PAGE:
Soy, too much a bad thing?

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This topic contains 1 reply, has 2 voices, and was last updated by Avatar of Damon Joyner Damon Joyner 7 years, 8 months ago.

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    Avatar of Jen Henager Vo
    Jen Henager Vo

    As soy has become vastly popular in the american diet because of its appearance in many processed foods are we consuming too much? Recently I came across a blog, that stated three negative things regarding soy; soy can mimic estrogen in the body and can lead to testosterone imbalance in men and in women estrogen dominance, soy does not provide vitamin B12 and can even lead the body to lack it, and lastly that the lectins present in soy can irritate the intestines of individuals with gluten sensitivity. Now after reading this,and not to say that I solely get my nutrition information from this person’s blog but it does raise some interesting points, so my question to a nutritionist is what are the benefits of consuming soy?

    Avatar of Damon Joyner
    Damon Joyner

    Soy consumption has become quite popular for meat replacement in the past 20 years, especially due to its high protein and low saturated fat content. There has been an impressive amount of research evaluating the benefits and possible consequences of soy consumption often with mixed conclusions. A review by Messina found that soybeans can be effective in reducing the risk of coronary heart disease independent of one’s cholesterol status as well as lowering risk for breast cancer (as long as soy was consumed during the early adolescent years)(1). Messina also found moderate evidence to support the claims that soy consumption could lower the risk of bone fracture in the elderly. Much of the reasoning for these benefits is attributed to the high content of isoflavones, an estrogen like factor found in soy. Other studies have found that soy consumption can lower the effects of hot flashes in menopausal women as well as benefiting arterial health in adults with cardio metabolic risk(2, 3).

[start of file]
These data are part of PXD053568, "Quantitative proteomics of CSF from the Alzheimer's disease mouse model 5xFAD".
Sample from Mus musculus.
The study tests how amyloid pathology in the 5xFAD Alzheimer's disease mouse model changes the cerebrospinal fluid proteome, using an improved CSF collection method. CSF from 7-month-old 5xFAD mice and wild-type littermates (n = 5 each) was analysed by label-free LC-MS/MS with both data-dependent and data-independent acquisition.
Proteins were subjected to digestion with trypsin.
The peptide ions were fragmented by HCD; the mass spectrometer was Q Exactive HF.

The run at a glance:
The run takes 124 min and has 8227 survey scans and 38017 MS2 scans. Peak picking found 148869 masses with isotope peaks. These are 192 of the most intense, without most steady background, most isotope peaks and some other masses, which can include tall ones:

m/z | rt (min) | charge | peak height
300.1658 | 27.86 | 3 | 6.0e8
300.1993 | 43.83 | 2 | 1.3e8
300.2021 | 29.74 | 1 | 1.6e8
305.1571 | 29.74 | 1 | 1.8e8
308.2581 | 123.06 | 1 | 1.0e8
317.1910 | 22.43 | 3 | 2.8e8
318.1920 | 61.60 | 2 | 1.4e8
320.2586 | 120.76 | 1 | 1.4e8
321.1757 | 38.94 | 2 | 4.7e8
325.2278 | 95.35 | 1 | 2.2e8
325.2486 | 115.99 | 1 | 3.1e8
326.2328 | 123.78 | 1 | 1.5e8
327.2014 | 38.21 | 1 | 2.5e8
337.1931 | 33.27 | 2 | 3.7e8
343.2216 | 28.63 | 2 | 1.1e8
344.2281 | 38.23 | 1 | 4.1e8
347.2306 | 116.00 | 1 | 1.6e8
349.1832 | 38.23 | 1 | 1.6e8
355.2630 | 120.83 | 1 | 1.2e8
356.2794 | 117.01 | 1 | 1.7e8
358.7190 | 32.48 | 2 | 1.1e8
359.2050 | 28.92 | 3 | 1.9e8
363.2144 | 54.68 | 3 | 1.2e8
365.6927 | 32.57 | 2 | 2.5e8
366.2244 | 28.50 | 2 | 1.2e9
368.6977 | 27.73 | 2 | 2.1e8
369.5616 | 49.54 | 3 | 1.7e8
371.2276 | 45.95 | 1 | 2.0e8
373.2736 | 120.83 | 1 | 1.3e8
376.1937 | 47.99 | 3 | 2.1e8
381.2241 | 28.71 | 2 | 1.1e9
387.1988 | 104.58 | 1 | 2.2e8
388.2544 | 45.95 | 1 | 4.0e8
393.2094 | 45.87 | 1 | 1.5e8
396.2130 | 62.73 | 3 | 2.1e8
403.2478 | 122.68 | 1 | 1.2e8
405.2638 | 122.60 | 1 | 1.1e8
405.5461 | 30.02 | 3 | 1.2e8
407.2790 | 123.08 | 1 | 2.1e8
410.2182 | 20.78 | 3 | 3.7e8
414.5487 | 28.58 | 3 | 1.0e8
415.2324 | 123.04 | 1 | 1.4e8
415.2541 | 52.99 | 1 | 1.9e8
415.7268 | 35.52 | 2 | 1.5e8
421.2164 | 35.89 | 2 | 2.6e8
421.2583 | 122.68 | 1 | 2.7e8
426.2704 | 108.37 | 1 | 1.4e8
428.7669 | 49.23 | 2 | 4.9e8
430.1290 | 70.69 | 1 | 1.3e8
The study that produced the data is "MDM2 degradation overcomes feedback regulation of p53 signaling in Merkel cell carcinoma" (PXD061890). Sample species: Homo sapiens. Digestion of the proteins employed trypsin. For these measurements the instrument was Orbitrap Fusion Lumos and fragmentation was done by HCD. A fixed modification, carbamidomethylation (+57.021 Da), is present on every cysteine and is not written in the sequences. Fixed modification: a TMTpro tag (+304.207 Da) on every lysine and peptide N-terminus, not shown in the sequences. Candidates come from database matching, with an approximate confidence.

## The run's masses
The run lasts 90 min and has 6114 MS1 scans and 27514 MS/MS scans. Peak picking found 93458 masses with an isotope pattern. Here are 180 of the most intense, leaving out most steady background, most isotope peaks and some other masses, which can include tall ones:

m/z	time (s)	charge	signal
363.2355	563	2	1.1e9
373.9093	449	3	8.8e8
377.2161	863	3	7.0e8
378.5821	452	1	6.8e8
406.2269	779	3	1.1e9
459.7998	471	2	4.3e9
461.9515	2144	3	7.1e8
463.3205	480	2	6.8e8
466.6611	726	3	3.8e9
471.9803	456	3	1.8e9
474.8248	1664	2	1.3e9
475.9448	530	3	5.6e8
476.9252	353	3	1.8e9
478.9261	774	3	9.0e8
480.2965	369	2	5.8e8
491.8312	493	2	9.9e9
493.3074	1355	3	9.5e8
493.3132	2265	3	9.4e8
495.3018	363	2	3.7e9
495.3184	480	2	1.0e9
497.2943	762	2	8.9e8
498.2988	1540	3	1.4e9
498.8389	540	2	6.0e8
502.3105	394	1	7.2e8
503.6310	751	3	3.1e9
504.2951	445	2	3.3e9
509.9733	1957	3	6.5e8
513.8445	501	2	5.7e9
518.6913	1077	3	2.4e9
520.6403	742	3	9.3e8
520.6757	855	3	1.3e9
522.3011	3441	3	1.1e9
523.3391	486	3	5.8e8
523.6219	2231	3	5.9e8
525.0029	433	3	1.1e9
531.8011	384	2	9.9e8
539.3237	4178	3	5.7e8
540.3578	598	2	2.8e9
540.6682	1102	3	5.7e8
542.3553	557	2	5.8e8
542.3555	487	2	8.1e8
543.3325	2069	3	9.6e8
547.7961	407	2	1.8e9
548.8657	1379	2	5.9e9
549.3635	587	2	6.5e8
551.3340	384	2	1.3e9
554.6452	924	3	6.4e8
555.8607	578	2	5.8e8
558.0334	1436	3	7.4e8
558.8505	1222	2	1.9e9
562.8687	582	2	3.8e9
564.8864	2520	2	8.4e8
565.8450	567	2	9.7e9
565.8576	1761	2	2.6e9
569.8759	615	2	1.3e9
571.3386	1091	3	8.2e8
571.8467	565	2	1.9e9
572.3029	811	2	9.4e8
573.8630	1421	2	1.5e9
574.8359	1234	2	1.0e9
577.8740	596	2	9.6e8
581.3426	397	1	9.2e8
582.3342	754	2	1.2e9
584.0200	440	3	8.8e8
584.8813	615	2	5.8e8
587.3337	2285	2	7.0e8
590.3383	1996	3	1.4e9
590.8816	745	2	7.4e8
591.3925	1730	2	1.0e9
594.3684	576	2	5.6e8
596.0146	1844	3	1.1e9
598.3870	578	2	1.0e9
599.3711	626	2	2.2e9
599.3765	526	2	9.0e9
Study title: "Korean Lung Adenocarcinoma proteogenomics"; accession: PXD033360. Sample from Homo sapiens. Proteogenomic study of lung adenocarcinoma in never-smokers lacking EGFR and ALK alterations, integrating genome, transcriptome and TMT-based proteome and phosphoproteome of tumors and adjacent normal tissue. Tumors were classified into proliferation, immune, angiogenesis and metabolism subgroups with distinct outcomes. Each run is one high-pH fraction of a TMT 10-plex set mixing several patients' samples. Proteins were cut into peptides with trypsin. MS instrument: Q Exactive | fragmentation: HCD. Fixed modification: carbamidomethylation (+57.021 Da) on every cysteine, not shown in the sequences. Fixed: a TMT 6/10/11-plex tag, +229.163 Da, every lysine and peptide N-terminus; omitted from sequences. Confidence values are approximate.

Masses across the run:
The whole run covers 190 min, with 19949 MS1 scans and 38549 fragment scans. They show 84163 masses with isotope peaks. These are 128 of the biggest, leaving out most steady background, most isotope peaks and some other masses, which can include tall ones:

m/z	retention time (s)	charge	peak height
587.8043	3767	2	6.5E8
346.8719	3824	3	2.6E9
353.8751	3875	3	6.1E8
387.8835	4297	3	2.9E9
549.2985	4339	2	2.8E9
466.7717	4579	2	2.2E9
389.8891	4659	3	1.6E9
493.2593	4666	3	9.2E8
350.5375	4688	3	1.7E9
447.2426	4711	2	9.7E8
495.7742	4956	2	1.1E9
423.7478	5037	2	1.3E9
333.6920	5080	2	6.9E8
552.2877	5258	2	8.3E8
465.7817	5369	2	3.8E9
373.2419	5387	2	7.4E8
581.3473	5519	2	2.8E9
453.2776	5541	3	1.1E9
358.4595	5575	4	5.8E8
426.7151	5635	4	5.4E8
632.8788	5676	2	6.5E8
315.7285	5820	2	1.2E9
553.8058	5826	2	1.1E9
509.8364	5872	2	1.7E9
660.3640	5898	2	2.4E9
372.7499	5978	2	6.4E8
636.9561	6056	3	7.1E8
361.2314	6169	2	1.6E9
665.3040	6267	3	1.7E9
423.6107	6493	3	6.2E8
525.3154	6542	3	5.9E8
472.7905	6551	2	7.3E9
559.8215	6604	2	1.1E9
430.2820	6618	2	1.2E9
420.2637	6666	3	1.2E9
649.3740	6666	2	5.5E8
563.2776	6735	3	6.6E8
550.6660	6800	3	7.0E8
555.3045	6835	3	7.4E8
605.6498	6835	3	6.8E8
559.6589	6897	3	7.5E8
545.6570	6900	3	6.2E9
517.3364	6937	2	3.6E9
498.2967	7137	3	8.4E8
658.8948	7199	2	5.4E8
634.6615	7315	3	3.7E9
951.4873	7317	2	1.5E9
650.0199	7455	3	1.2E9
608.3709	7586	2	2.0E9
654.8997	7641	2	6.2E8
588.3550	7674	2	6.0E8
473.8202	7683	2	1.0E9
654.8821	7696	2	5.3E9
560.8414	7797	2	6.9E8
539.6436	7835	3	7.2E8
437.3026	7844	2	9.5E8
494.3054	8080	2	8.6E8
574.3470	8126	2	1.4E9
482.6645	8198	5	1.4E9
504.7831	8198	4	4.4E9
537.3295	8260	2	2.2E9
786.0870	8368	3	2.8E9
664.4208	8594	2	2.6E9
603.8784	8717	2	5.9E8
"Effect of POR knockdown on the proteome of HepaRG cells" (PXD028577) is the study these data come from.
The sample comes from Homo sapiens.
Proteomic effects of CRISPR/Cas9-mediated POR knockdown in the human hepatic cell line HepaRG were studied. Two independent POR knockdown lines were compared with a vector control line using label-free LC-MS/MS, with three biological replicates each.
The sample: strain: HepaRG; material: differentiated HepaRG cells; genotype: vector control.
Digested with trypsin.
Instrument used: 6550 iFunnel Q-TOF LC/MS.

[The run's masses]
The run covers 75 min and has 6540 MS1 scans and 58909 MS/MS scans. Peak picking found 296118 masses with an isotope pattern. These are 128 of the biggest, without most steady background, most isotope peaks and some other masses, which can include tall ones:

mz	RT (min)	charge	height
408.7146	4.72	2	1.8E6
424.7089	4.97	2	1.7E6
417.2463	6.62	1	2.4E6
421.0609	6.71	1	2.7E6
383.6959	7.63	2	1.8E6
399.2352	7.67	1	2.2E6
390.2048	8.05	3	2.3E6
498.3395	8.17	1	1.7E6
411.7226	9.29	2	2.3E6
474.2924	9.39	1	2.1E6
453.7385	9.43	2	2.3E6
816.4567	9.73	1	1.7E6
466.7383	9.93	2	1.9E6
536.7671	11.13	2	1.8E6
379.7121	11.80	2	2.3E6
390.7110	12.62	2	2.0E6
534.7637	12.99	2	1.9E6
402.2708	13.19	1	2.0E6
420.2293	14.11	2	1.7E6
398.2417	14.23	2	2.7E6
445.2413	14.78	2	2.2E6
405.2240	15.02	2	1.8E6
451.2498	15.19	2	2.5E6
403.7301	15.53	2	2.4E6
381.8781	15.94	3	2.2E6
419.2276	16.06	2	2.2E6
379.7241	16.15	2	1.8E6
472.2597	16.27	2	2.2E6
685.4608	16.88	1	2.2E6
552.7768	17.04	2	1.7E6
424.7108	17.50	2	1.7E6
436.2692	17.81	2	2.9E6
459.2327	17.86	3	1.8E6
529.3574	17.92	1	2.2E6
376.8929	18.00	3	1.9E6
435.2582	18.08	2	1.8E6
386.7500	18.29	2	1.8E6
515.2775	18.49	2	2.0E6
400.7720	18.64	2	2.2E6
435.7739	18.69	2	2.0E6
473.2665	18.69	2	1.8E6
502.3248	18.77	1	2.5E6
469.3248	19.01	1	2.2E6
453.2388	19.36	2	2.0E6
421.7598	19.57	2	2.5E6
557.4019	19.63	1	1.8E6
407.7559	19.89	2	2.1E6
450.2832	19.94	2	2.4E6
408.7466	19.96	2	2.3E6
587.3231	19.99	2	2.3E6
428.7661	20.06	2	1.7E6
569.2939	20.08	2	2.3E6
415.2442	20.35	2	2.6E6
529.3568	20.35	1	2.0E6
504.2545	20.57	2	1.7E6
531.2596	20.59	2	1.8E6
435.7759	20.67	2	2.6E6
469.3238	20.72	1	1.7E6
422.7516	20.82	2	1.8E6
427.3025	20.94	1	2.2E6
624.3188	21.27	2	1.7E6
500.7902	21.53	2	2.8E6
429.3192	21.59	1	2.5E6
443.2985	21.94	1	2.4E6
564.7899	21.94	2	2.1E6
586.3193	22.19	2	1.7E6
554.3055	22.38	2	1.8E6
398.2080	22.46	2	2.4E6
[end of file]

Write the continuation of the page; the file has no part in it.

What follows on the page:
1. Messina M. Insights gained from 20 years of soy research. Journal of Nutrition. 2010; 140(12): 2289-2295.
    2. Li L, Lv Y, Xu L, Zheng Q. Quantitative efficacy of soy isoflavones on menopausal hot flashes. British Journal of Clinical Pharmacology. 2014; 10: 101-111.
    3. Reverri E, LaSalle C, Franke A, Steinberg F. Soy provides modest benefits on endothelial function without affecting inflammatory biomarkers in adults at cardio metabolic risk. Molecular Nutrition and Food Research. 2015; 59(2): 323-333.

    • This reply was modified 7 years, 8 months ago by Avatar of Damon Joyner Damon Joyner.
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